@ reply
Not all tweets are visible in the timeline. If your tweet starts with a @username, Twitter interprets it as part of a conversation between you and that @user. As such, it deems it only relevant for those of your followers who are also following the other user as well. They might see it in their timelines but the rest of your followers will not. It is still technically public though because your profile displays all your tweets (including these) with the most recent at the top. Similarly, you will only see conversations in your timeline if you following both users involved.

retweet (RT)
A tweet that is shared because it is deemed important, useful or interesting for more than one following. If you see a tweet in your timeline that has been useful or interesting for you, consider retweeting it for your followers. They will then see it in their timelines exactly as you did in yours. Your followers then have the option to retweet it, reply to it and/or follow that user, etc. If you see a tweet in your timeline by a user you are not following it’s because someone you are following retweeted it. Retweets are how notable information is shared on Twitter.

quote tweet
Like a retweet but instead of a shared tweet, this is an original tweet that contains some or all of the content from another tweet (attributed to that @user). This allows you to add your own comment, include usernames of others who might find it interesting or simply reproduce that tweet as your own. It’s important that your followers can distinguish between quote and comment. 

Hashtags can be included in a tweet and are used to tag tweets with a similar theme. They are normally words preceded by the ‘#’ symbol. Twitter will automatically turn any word (or combination of letters and/or numbers) that starts with the ‘#’ symbol into hashtag. If you click a #hashtag Twitter will search for all tweets that contain that #hashtag. This is useful to find out more information about a certain topic or to find other Twitter users interested in a certain topic. #Hashtags are commonly used for real time events such as conferences and TV programmes because Twitter users can find, follow and/or reply to tweets from other people interested in that event by following the #hashtag.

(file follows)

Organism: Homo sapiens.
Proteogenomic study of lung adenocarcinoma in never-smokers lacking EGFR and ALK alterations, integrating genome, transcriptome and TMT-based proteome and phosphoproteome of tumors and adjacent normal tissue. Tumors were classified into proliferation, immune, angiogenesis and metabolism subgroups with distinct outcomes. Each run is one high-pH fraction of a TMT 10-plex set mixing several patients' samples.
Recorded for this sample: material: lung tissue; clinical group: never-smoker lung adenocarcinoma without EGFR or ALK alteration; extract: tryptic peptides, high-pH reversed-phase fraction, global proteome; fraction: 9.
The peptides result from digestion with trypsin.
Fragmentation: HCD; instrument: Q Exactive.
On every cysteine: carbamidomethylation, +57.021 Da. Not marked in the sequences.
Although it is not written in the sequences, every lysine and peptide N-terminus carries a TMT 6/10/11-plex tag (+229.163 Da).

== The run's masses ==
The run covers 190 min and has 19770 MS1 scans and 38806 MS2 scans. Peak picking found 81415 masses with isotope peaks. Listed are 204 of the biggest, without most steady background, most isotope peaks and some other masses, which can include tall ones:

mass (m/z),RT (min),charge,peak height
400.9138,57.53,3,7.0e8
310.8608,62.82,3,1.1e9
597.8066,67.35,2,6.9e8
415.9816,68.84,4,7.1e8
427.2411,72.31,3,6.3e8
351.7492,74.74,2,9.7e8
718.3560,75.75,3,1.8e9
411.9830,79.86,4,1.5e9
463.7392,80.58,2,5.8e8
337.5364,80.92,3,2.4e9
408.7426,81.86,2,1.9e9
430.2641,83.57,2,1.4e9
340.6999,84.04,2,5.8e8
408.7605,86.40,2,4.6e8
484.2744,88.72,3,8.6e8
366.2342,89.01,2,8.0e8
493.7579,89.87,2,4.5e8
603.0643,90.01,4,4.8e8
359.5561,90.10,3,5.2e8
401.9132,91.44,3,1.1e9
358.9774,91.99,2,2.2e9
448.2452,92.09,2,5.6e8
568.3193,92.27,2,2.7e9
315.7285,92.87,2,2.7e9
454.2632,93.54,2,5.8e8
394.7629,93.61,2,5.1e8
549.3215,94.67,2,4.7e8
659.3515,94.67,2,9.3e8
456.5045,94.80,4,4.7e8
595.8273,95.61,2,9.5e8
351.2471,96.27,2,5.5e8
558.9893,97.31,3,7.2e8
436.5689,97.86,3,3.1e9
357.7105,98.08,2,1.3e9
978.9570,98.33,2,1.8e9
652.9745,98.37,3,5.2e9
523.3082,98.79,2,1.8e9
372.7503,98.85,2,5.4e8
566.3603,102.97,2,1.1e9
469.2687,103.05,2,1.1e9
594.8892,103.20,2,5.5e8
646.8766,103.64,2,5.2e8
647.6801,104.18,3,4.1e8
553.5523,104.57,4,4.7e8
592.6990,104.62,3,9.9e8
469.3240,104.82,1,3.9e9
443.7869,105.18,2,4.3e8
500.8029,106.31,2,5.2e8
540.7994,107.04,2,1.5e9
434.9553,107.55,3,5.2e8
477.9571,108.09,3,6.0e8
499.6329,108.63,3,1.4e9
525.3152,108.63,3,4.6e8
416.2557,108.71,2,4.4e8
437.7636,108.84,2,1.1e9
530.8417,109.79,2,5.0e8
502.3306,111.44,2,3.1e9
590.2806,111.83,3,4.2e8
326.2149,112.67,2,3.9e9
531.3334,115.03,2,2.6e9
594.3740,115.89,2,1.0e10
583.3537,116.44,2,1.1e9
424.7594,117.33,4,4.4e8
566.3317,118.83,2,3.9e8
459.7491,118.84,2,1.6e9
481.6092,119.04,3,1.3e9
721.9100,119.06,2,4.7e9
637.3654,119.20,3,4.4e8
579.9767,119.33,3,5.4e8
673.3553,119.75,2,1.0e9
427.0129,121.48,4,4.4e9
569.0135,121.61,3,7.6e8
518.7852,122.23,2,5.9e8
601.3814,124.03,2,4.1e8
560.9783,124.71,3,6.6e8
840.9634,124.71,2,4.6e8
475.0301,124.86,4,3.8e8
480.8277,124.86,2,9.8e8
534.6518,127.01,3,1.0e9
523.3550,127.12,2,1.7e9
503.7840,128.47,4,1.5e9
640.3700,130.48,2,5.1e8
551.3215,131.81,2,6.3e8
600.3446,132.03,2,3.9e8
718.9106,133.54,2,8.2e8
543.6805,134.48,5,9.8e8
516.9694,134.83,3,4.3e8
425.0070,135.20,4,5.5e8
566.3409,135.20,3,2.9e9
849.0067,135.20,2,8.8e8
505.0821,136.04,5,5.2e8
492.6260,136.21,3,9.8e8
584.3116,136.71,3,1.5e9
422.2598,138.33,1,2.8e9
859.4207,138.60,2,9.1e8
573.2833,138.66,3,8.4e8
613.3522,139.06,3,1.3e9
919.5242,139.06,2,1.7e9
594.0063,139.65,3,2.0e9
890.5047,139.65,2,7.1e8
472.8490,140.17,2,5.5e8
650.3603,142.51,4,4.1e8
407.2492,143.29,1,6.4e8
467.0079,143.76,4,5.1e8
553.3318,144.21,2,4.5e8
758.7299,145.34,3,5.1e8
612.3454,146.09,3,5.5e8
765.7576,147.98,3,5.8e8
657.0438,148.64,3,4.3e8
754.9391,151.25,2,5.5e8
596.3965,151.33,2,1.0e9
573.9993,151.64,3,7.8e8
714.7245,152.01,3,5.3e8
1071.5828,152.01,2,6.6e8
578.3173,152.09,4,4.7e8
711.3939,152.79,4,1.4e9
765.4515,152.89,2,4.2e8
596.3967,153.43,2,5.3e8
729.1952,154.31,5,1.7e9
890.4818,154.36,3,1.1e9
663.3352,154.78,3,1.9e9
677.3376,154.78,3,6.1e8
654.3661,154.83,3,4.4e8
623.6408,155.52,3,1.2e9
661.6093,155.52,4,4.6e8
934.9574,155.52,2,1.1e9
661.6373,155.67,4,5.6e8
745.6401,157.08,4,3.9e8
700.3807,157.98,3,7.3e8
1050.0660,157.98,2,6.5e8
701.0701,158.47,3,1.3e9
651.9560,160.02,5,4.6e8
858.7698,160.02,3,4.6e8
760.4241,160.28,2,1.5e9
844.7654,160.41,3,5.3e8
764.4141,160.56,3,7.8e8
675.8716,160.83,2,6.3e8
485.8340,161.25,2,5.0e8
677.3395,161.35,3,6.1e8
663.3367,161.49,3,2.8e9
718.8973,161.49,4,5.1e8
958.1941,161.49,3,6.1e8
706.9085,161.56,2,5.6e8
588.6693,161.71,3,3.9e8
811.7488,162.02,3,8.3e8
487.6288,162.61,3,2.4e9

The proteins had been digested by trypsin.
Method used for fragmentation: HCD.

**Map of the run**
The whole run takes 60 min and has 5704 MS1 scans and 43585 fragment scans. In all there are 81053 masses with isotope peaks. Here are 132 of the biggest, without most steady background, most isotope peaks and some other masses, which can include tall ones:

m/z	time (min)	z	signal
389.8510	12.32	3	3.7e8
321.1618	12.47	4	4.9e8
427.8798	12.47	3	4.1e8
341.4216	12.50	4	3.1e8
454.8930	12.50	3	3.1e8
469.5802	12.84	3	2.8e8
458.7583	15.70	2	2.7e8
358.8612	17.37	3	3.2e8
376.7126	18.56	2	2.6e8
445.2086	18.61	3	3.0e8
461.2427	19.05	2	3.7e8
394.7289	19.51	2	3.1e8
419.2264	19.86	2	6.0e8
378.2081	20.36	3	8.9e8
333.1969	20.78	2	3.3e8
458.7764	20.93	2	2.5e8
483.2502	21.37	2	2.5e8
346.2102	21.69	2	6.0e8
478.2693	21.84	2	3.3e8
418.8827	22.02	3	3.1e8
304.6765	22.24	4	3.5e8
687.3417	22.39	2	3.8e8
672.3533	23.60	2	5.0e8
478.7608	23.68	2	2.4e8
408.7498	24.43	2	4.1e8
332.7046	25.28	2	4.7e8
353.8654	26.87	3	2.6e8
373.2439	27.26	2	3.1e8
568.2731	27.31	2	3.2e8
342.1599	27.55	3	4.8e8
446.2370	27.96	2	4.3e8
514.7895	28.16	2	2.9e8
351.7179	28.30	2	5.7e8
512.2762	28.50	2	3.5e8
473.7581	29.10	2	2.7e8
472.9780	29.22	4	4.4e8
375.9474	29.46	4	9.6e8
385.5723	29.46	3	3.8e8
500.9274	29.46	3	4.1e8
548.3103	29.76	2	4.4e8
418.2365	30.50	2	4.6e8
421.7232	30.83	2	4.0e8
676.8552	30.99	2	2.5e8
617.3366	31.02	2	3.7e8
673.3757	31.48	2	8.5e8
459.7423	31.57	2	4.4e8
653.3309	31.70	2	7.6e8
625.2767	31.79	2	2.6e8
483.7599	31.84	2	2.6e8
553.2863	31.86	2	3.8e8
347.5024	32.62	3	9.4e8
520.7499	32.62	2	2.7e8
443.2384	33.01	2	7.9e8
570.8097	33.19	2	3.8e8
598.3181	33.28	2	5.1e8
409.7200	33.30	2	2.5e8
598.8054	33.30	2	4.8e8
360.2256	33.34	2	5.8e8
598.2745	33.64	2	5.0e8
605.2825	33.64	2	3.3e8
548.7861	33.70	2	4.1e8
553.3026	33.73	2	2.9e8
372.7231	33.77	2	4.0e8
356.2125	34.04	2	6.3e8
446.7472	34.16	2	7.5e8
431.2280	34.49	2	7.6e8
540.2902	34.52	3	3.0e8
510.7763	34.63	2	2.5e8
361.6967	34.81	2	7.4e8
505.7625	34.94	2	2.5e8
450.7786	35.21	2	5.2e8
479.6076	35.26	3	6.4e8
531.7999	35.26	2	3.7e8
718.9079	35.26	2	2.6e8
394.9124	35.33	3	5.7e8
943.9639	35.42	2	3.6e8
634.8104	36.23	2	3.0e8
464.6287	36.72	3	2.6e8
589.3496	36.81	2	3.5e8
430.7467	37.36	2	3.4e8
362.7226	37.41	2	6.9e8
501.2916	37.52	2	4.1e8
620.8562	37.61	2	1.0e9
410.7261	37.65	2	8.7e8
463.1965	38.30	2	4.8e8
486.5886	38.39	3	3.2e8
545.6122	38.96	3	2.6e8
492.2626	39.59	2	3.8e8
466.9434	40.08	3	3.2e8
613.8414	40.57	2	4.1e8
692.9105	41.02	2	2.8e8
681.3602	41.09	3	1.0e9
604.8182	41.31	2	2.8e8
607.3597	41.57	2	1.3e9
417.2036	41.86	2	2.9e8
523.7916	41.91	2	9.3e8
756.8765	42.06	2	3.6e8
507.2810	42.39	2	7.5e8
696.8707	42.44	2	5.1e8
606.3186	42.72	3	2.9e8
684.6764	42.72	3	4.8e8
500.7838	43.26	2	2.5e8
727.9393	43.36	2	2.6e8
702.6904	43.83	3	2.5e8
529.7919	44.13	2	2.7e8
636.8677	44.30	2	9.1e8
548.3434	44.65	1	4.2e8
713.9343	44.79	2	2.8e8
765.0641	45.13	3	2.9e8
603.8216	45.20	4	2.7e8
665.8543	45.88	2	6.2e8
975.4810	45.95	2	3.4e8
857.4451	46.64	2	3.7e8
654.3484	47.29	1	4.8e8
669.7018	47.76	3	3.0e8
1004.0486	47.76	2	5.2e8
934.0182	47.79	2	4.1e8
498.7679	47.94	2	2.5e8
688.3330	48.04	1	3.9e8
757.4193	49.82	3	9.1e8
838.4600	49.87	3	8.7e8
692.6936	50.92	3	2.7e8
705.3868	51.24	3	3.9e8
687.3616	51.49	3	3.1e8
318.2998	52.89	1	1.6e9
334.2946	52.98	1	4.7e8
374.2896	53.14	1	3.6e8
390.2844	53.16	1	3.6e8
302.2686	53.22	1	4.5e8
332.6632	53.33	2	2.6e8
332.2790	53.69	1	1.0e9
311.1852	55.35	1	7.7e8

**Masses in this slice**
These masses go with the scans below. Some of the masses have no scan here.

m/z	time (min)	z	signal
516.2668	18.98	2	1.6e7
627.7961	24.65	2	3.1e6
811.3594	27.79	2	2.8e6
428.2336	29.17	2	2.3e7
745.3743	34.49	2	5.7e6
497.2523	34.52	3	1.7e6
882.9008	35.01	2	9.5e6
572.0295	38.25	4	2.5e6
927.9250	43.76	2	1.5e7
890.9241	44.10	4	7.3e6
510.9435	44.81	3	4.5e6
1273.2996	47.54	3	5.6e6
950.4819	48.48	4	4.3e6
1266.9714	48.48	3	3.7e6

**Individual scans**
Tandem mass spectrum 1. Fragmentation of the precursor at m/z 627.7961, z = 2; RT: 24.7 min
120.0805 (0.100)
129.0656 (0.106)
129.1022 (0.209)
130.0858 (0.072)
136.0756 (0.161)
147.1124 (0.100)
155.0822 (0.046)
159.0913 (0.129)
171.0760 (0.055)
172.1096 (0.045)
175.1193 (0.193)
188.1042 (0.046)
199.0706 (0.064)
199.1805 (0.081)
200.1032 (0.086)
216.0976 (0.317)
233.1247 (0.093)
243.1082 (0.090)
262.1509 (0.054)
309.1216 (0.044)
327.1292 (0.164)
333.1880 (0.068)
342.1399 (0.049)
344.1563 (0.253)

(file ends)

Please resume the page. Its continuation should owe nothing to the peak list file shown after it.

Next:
Trends on Twitter are like real-life headlines. They are the words, phrases or #hashtags most people are including in their tweets at any given moment. Trends can be set to worldwide, nationwide or city-wide.

search feeds

Twitter can be used like Google to search for weblinks. It sometimes returns more valid results than Google because it returns the most recent tweets first. You can save search terms and use them to keep track of certain words on Twitter.

You can add particular Twitter users to particular lists which allows you to refine your timeline to tweets about a particular subject or from a particular group of people. As well as create your own, you can also use other user’s lists. Lists can be useful to find Twitter users interested or working in a particular field, for example economics:

The ‘favorites’ function on Twitter allows you to save a tweet for later which is useful if it includes a link to something you’d like to read but don’t have time now. Your ‘favorites’ folder is accessed via your profile. Thus it is public – but I’ve never looked at anyone else’s favorites.


One comment

  1. Pingback: Twitter basics: do too many tweets make a twit?